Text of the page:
Palad1

macrumors 6502a
Feb 24, 2004
647
0
London, UK
When I got my first PowerBook, after neraly 15 years of using a PC, the first thing I did were;
  • opening up the finder
  • clicking on 'Applications'
  • clicking on 'Internet Explorer'
  • dragging it to the Trash,
  • emptying the Trash.

God, that felt just right :)
 

mim

macrumors 6502
Platform said:
Why do you erase and then install all the same programs again :confused:
Factory installs are notoriously bad - corruption, errors, etc. Mind you - I haven't seen this with my powerbook, but I see it all the time at work (Dell's, go figure).

It's good practice for trouble-free computing.
 

Platform

macrumors 68030
Dec 30, 2004
2,881
0
mim said:
Factory installs are notoriously bad - corruption, errors, etc. Mind you - I haven't seen this with my powerbook, but I see it all the time at work (Dell's, go figure).

It's good practice for trouble-free computing.
So doing an erase and the install everything is a good idea :confused:

Also when you do it you just go to Disk utillity and select erase, and then boot with the gives disk in the drive and by that you get all the bundled software that came with it and a better and more reliable system :confused:
 

Rod Rod

macrumors 68020
Sep 21, 2003
2,174
2
Las Vegas, NV
The first thing I like to do is install more RAM. Your 512MB will be sufficient though, at least for starting out, unless you get into some really intense work or like to have lots of apps and processes running at once.

There's no need to partition in OS X. That's a PC habit, and you may as well break that habit now. Get an external HDD (FireWire, preferably) for backups and a/v capture scratch.
 

xsedrinam

macrumors 601
Oct 21, 2004
4,348
1
If it's a new PB:
1-Calibrate the battery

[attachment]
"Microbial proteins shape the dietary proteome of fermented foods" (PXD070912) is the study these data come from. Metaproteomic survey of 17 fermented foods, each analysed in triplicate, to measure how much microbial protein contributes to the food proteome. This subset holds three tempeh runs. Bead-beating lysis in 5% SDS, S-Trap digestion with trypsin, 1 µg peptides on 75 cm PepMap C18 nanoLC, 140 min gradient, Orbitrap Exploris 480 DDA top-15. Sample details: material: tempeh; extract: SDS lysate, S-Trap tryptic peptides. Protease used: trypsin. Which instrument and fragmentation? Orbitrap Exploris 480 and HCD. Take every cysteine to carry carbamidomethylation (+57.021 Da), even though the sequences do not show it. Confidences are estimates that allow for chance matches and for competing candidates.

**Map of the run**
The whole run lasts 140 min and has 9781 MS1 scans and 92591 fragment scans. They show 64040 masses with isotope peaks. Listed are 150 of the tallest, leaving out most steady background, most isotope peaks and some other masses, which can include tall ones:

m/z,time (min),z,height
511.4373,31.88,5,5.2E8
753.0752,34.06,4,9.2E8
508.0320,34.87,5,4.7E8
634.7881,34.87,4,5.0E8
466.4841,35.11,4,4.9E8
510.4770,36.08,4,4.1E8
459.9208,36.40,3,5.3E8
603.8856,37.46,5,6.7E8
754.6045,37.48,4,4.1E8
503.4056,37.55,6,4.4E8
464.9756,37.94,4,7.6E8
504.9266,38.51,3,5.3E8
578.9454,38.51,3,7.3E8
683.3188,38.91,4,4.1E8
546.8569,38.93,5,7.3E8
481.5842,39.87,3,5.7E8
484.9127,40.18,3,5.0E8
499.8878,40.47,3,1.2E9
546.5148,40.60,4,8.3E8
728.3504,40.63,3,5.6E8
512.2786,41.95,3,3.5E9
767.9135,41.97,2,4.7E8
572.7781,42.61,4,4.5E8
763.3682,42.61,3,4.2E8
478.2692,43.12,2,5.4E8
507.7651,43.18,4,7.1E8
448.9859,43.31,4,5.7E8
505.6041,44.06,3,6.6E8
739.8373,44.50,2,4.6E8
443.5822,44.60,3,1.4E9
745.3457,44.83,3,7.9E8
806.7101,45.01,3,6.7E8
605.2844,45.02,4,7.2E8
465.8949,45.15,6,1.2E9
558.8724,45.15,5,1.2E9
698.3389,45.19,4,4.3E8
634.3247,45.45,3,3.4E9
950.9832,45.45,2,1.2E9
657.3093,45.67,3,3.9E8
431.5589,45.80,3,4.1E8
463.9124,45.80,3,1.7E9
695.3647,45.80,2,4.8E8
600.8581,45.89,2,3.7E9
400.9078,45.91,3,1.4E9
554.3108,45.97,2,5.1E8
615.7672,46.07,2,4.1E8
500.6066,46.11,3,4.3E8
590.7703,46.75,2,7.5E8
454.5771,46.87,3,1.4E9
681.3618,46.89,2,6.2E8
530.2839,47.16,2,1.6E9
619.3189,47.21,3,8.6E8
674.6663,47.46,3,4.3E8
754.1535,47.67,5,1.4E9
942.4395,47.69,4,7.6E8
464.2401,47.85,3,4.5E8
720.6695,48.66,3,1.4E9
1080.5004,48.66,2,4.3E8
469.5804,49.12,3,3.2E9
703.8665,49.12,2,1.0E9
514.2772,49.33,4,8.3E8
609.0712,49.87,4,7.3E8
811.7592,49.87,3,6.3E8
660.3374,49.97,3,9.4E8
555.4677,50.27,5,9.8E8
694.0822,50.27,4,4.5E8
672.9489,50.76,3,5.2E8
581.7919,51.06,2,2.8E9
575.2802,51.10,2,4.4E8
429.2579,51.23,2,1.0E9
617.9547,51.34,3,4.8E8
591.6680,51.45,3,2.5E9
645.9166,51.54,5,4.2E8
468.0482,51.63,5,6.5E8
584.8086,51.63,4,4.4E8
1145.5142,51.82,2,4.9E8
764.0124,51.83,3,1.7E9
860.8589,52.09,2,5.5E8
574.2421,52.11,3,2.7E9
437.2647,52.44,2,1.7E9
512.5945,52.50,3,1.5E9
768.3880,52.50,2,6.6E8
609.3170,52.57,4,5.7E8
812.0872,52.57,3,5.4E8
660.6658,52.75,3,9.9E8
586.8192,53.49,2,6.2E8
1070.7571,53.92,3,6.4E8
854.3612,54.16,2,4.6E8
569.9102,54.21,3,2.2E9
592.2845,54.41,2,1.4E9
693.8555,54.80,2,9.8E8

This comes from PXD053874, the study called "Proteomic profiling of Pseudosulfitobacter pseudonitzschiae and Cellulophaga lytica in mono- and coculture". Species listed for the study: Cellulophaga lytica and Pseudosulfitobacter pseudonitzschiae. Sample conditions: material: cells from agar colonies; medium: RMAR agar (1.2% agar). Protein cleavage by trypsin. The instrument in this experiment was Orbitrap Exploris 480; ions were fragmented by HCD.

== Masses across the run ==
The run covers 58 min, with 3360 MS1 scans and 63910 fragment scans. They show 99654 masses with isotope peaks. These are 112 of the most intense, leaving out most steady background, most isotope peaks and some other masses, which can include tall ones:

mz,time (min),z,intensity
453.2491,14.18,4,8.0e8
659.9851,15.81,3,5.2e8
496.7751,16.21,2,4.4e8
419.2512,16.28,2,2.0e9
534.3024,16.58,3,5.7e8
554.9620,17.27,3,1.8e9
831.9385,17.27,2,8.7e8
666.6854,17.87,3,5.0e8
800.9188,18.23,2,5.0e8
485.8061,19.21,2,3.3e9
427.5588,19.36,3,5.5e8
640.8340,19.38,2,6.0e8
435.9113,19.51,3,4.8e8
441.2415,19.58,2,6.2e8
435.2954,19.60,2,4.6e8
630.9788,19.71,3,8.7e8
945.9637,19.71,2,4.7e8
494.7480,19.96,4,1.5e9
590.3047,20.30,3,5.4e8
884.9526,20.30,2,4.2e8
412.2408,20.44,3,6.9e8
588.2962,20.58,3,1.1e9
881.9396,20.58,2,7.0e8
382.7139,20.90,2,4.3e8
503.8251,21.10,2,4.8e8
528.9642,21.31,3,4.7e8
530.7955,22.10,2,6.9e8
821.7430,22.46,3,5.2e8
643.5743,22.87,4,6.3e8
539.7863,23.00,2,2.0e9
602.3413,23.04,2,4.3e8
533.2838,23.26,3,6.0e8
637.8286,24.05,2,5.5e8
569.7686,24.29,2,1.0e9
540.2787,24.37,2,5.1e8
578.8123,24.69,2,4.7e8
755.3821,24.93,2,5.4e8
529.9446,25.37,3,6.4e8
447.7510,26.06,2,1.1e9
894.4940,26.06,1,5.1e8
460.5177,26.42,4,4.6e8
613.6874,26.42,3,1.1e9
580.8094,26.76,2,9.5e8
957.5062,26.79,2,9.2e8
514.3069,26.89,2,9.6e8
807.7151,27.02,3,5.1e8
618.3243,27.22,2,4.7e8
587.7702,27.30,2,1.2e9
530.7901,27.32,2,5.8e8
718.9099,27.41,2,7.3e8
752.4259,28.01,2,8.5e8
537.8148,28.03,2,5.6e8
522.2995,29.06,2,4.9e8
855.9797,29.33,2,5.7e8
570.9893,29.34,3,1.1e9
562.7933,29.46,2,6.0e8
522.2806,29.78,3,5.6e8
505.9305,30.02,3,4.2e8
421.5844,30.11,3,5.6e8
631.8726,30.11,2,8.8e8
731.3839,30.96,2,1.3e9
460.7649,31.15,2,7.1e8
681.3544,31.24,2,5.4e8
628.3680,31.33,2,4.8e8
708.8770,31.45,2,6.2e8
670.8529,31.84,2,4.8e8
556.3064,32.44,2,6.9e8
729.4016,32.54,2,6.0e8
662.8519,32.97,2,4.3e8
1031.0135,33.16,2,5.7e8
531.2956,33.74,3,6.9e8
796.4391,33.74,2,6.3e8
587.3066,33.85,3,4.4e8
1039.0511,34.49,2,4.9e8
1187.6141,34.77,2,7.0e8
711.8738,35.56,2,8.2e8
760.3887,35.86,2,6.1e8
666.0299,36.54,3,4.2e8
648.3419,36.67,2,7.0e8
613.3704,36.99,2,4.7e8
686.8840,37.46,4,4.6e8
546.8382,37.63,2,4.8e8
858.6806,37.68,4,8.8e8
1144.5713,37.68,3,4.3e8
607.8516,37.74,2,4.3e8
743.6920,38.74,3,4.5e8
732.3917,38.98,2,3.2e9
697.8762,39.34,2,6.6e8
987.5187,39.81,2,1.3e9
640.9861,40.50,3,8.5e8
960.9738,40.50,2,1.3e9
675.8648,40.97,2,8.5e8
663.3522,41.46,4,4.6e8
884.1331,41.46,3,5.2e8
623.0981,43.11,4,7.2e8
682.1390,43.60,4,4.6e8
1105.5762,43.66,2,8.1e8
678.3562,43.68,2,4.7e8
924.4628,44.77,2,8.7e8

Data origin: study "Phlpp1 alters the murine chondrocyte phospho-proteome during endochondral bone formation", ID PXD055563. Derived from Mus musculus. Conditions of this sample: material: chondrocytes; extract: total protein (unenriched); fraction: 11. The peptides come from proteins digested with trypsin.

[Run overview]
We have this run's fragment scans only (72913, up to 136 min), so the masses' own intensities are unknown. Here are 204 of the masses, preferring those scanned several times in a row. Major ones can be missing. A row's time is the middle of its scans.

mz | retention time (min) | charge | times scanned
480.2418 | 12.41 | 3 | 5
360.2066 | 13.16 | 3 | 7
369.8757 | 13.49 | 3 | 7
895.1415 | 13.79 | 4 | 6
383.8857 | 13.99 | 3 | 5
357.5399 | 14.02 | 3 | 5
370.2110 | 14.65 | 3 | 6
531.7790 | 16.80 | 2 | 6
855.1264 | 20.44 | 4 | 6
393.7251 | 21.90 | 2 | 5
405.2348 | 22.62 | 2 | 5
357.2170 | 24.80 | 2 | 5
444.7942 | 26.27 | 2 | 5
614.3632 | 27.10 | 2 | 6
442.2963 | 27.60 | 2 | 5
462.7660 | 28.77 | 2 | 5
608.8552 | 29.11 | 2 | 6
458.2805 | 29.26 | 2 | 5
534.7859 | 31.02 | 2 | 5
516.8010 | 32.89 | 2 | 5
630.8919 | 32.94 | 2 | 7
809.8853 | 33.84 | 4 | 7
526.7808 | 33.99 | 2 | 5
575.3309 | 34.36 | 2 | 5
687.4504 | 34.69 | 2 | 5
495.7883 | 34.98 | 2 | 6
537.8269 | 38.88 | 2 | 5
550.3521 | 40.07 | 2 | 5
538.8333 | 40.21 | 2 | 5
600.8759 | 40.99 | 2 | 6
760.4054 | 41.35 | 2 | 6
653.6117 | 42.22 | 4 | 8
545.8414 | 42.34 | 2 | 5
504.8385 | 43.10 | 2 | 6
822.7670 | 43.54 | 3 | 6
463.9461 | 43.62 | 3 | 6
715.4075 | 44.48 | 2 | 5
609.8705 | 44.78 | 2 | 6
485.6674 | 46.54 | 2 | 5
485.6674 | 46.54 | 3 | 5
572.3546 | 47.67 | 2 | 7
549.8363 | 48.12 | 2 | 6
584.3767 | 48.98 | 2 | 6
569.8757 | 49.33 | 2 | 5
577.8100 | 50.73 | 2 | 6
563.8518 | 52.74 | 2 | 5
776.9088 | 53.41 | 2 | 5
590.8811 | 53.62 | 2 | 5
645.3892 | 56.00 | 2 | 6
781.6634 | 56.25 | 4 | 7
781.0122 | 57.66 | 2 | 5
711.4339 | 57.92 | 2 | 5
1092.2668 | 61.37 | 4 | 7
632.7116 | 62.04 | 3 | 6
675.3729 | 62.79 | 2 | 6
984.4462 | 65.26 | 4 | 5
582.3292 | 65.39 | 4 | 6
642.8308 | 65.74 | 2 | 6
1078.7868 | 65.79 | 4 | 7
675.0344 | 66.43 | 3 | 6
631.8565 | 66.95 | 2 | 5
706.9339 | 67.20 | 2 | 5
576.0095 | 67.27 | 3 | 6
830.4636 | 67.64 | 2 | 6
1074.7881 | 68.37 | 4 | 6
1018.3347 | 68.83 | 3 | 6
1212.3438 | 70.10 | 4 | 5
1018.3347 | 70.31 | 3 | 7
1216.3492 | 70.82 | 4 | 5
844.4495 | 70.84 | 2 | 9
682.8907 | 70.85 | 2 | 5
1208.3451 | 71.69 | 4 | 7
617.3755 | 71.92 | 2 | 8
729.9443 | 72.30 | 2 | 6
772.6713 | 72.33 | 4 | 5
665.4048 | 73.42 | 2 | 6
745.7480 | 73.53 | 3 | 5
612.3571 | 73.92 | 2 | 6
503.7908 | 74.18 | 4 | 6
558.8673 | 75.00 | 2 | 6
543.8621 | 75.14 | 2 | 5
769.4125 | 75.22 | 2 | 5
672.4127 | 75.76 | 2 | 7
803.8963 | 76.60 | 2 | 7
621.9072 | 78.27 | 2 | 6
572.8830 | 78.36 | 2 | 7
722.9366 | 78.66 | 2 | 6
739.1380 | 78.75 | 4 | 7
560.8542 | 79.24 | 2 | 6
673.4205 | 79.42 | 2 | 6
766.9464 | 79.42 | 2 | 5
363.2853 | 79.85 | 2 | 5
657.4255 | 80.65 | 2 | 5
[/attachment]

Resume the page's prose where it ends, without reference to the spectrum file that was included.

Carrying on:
2-Install extra RAM
3-After set up with all files moved
4-CCC to external HD for backup
X
 

Black&Tan

macrumors 6502a
Mar 4, 2004
736
0
Rod Rod said:
There's no need to partition in OS X. That's a PC habit, and you may as well break that habit now. Get an external HDD (FireWire, preferably) for backups and a/v capture scratch.
Actually, partitioning is not a bad idea. I find it very useful to have all my programs and software on one partition and all my work files on a second partition. I find it easier to organise and navigate to files within various applications's save menus.
 

bbarnhart

macrumors 6502a
Jan 16, 2002
824
1
I always smell everything new that I buy. When I buy a new CD, I open the shrink wrap, take off the sticker, open the jewel case and inhale deeply. I'm probably getting all kinds of chemicals in my lungs. Maybe I should stop.

New electronics always have a nice smell.

When buying something like a new computer, or iPod or other electronics, I try to set it up so that it is easy for my wife or kids to use. Create accounts for my kids and my wife, move all of their documents over, set up the networking, install apps. Then I give a demonstration on how to integrate their Handspring or iPod, how I want things organized, where they can find their games, how to attach to other machines...
 

paco taco mike

macrumors member